Molecular studies of two genes, Agouti andextension, which determine pigment production and patterning in the domestic dog

Persistent Link:
http://hdl.handle.net/10150/282613
Title:
Molecular studies of two genes, Agouti andextension, which determine pigment production and patterning in the domestic dog
Author:
Newton, J. Michael, 1969-
Issue Date:
1998
Publisher:
The University of Arizona.
Rights:
Copyright © is held by the author. Digital access to this material is made possible by the University Libraries, University of Arizona. Further transmission, reproduction or presentation (such as public display or performance) of protected items is prohibited except with permission of the author.
Abstract:
Most of our current knowledge about mammalian pigmentation and pigment synthesis has come from the mouse. Despite the wealth of information still to be gained from the mouse system, more could be learned by extending mouse genetics into other mammals. An attractive model for pigmentation studies is the domestic dog. The wide variety of pigment patterns in the many breeds provide a deep source for molecular and genetic investigation. The studies presented here include molecular characterization of two genes which play important roles in the pigmentation and pigment patterning of domestic dogs. These results are supported by comparison with similar results from the mouse and other mammalian species. The two genes studied here are the melanocyte receptor for α-MSH, encoded by the extension locus, and the functional antagonist of this receptor, the agouti protein, encoded by the agouti locus. Studies in the mouse system have demonstrated that the α-MSH receptor is required for the production of black pigment (eumelanin) and that the action of the agouti protein is to cause a switch from the synthesis of black pigment to the production of yellow pigment (pheomelanin). Various alleles at the extension locus result in varying amounts of black pigment synthesis by melanocytes in the hair follicle. Molecular characterization of these alleles has identified missense mutations which alter receptor activity and correlate with changes in coat color. In the studies presented here I have identified sequence changes in the gene for the α-MSH receptor in domestic dogs. These changes include four missense mutations which correlate with the dominantly inherited coat color of certain breeds as well as a truncation in the receptor protein which correlates with the recessive yellow coat color. The key regulator of mammalian coat color patterning is the agouti locus. Regional and temporal patterns of agouti expression in the mouse correlate with the production of yellow pigment. Here I present evidence that the domestic dog also expresses agouti and that its expression correlates with pheomelanogenesis. Furthermore, I provide evidence that gene regulatory elements which control the ventral-specific expression of the agouti gene are conserved between canines and mice.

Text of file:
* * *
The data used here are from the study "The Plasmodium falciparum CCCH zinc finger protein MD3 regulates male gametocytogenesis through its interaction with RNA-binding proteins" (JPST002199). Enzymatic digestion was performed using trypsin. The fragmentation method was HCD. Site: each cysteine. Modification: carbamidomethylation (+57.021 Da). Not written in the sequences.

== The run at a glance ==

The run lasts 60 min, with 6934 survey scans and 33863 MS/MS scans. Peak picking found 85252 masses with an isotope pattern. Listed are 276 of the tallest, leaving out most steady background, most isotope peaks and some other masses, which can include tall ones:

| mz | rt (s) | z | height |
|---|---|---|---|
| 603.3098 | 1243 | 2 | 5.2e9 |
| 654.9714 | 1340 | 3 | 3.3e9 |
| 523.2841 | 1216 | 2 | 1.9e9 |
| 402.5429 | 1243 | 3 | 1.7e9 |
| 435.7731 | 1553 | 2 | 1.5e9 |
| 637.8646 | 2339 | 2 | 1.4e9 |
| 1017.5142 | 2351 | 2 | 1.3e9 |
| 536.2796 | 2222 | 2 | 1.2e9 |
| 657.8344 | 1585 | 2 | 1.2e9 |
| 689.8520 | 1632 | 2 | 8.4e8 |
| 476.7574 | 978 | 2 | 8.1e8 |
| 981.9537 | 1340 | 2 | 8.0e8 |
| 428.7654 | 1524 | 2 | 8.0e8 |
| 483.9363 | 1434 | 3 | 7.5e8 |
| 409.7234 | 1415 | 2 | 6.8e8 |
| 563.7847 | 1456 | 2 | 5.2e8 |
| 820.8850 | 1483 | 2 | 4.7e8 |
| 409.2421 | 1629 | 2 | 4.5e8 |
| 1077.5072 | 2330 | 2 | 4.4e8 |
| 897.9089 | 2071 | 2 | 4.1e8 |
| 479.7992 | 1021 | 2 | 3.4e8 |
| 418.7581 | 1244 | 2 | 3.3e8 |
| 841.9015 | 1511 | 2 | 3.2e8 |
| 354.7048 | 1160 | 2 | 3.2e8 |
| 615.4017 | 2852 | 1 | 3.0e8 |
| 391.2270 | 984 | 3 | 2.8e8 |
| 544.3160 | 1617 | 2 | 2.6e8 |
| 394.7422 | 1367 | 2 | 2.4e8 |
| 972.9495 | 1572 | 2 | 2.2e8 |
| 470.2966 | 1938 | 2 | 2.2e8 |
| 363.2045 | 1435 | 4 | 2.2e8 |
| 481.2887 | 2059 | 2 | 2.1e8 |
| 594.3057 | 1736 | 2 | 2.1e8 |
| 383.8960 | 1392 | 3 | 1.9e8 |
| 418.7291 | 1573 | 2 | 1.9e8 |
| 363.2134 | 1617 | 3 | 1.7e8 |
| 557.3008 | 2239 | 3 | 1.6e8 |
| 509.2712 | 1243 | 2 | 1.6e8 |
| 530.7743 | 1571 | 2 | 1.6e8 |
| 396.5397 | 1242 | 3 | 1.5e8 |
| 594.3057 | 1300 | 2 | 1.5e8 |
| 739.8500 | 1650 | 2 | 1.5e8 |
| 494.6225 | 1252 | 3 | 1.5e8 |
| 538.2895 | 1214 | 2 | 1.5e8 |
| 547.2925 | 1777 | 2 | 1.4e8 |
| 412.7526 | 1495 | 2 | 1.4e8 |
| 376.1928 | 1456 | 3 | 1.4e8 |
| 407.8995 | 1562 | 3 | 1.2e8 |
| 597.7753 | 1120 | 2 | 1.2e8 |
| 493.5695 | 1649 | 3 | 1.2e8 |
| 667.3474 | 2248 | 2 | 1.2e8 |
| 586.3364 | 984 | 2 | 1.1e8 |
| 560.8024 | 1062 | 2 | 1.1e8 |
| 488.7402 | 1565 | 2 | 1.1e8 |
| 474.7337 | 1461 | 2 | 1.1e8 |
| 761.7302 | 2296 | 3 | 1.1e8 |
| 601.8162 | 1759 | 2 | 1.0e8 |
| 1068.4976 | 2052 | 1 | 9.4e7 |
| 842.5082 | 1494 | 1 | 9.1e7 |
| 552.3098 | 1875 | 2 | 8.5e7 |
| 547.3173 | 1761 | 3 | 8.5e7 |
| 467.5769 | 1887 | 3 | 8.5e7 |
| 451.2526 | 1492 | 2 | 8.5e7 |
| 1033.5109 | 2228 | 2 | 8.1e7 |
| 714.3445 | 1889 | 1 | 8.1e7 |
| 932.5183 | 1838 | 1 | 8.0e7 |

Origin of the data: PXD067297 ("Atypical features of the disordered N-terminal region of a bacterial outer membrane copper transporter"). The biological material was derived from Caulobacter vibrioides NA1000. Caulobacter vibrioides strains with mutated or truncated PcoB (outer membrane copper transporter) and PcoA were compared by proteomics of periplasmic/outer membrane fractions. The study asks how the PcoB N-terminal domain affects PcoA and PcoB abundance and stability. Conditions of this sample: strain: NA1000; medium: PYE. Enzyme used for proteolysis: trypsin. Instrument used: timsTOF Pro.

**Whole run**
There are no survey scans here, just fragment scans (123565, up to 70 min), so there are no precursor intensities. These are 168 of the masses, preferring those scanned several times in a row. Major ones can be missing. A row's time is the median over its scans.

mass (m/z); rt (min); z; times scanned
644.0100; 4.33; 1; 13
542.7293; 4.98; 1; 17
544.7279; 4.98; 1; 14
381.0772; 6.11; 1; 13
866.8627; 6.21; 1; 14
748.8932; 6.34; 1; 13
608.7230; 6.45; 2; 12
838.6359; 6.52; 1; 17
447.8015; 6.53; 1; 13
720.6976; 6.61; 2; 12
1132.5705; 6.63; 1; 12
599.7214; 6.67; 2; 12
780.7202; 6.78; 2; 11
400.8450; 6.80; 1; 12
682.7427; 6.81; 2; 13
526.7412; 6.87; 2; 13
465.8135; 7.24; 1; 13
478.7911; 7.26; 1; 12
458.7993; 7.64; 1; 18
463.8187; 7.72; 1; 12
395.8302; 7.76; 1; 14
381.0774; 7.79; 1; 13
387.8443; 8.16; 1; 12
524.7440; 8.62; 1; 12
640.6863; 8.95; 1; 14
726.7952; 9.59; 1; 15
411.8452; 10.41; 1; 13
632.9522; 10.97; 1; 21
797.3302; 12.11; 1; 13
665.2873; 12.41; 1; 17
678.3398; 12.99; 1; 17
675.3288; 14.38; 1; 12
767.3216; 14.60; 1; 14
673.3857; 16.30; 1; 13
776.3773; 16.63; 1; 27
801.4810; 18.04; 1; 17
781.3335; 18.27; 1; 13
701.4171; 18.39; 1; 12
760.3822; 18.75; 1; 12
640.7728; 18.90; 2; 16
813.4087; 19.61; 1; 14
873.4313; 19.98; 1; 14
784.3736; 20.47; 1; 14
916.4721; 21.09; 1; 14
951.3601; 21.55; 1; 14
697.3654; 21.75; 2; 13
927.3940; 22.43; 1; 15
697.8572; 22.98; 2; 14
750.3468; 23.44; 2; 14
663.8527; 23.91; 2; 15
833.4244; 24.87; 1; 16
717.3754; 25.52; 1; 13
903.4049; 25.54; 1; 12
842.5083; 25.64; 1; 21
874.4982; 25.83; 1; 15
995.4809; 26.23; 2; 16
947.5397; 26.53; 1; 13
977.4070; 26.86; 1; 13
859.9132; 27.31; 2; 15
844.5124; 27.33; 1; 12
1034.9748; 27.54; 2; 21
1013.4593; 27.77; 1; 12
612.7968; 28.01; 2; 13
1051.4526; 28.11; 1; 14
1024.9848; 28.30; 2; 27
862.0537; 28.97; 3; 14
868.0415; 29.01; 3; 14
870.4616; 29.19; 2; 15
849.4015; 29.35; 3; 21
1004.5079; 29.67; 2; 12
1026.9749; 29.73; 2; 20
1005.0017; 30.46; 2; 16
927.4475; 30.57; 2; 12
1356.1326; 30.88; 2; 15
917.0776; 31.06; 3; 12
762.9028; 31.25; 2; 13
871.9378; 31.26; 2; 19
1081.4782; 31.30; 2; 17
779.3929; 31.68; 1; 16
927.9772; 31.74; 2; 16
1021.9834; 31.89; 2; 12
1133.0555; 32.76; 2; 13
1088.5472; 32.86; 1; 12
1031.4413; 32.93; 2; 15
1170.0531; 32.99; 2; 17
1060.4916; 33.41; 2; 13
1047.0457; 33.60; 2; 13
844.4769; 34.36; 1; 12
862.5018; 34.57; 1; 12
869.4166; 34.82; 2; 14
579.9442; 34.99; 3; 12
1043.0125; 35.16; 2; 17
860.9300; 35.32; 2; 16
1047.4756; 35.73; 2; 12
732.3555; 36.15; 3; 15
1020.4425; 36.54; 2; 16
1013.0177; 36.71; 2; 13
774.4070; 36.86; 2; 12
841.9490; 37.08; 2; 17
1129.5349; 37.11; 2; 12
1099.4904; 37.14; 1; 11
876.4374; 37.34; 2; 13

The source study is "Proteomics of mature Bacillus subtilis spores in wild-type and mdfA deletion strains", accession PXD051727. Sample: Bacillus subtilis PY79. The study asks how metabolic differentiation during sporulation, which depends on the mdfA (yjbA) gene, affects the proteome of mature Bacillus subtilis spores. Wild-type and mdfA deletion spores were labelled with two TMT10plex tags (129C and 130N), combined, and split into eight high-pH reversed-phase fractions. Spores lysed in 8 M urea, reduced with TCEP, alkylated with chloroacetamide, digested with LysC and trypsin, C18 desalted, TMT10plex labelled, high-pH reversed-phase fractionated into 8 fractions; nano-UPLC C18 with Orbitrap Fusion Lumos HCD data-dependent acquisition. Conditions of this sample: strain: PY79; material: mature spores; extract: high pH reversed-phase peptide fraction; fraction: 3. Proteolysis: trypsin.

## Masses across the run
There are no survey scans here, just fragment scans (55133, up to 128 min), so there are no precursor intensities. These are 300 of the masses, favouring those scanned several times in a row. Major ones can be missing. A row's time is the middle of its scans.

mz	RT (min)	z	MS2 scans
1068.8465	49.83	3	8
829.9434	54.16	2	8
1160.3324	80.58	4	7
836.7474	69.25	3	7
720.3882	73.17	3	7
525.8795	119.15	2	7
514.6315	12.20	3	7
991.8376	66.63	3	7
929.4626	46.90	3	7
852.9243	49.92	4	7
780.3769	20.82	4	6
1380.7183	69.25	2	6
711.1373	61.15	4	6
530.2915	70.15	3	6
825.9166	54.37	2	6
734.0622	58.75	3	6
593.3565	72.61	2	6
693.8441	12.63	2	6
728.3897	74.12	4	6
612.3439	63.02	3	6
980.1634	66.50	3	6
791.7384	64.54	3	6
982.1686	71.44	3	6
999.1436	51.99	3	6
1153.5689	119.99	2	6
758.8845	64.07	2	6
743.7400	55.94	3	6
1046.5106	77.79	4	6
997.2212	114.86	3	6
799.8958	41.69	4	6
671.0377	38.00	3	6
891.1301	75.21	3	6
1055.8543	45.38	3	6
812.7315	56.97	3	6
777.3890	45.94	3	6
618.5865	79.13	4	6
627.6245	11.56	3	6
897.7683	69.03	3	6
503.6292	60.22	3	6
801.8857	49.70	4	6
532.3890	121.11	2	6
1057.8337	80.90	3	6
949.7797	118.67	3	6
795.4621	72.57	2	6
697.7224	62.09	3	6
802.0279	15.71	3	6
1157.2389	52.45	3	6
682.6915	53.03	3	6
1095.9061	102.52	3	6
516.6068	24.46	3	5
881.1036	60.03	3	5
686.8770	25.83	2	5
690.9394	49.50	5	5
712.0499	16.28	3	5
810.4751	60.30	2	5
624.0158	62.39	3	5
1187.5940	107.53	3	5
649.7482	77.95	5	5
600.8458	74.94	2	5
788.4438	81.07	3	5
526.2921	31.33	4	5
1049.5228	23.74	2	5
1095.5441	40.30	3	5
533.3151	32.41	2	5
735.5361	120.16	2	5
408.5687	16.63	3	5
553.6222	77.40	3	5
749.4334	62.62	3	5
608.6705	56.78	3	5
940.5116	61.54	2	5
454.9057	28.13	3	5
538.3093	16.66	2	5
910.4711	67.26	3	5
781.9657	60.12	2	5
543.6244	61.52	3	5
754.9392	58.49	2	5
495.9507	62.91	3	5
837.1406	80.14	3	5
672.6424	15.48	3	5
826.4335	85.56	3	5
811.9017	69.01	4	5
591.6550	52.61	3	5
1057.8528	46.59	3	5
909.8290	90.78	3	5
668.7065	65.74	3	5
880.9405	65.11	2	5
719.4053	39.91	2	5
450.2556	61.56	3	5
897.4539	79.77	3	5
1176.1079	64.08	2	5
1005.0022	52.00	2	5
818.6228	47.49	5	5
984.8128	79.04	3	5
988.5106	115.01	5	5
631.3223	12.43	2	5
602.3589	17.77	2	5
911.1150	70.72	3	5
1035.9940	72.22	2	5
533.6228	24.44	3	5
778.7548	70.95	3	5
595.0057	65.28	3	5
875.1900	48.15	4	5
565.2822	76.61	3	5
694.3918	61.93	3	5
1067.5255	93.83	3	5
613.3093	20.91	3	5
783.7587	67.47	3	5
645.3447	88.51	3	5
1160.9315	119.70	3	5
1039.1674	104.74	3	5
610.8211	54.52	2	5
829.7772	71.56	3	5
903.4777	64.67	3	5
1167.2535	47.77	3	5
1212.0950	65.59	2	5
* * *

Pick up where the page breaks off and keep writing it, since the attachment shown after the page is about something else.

Type:
text; Dissertation-Reproduction (electronic)
Keywords:
Biology, Molecular.; Biology, Genetics.; Biology, Zoology.
Degree Name:
Ph.D.
Degree Level:
doctoral
Degree Program:
Graduate College; Cell Biology and Anatomy
Degree Grantor:
University of Arizona
Advisor:
Bagnara, Joseph T.

Full metadata record

DC FieldValue Language
dc.language.isoen_USen_US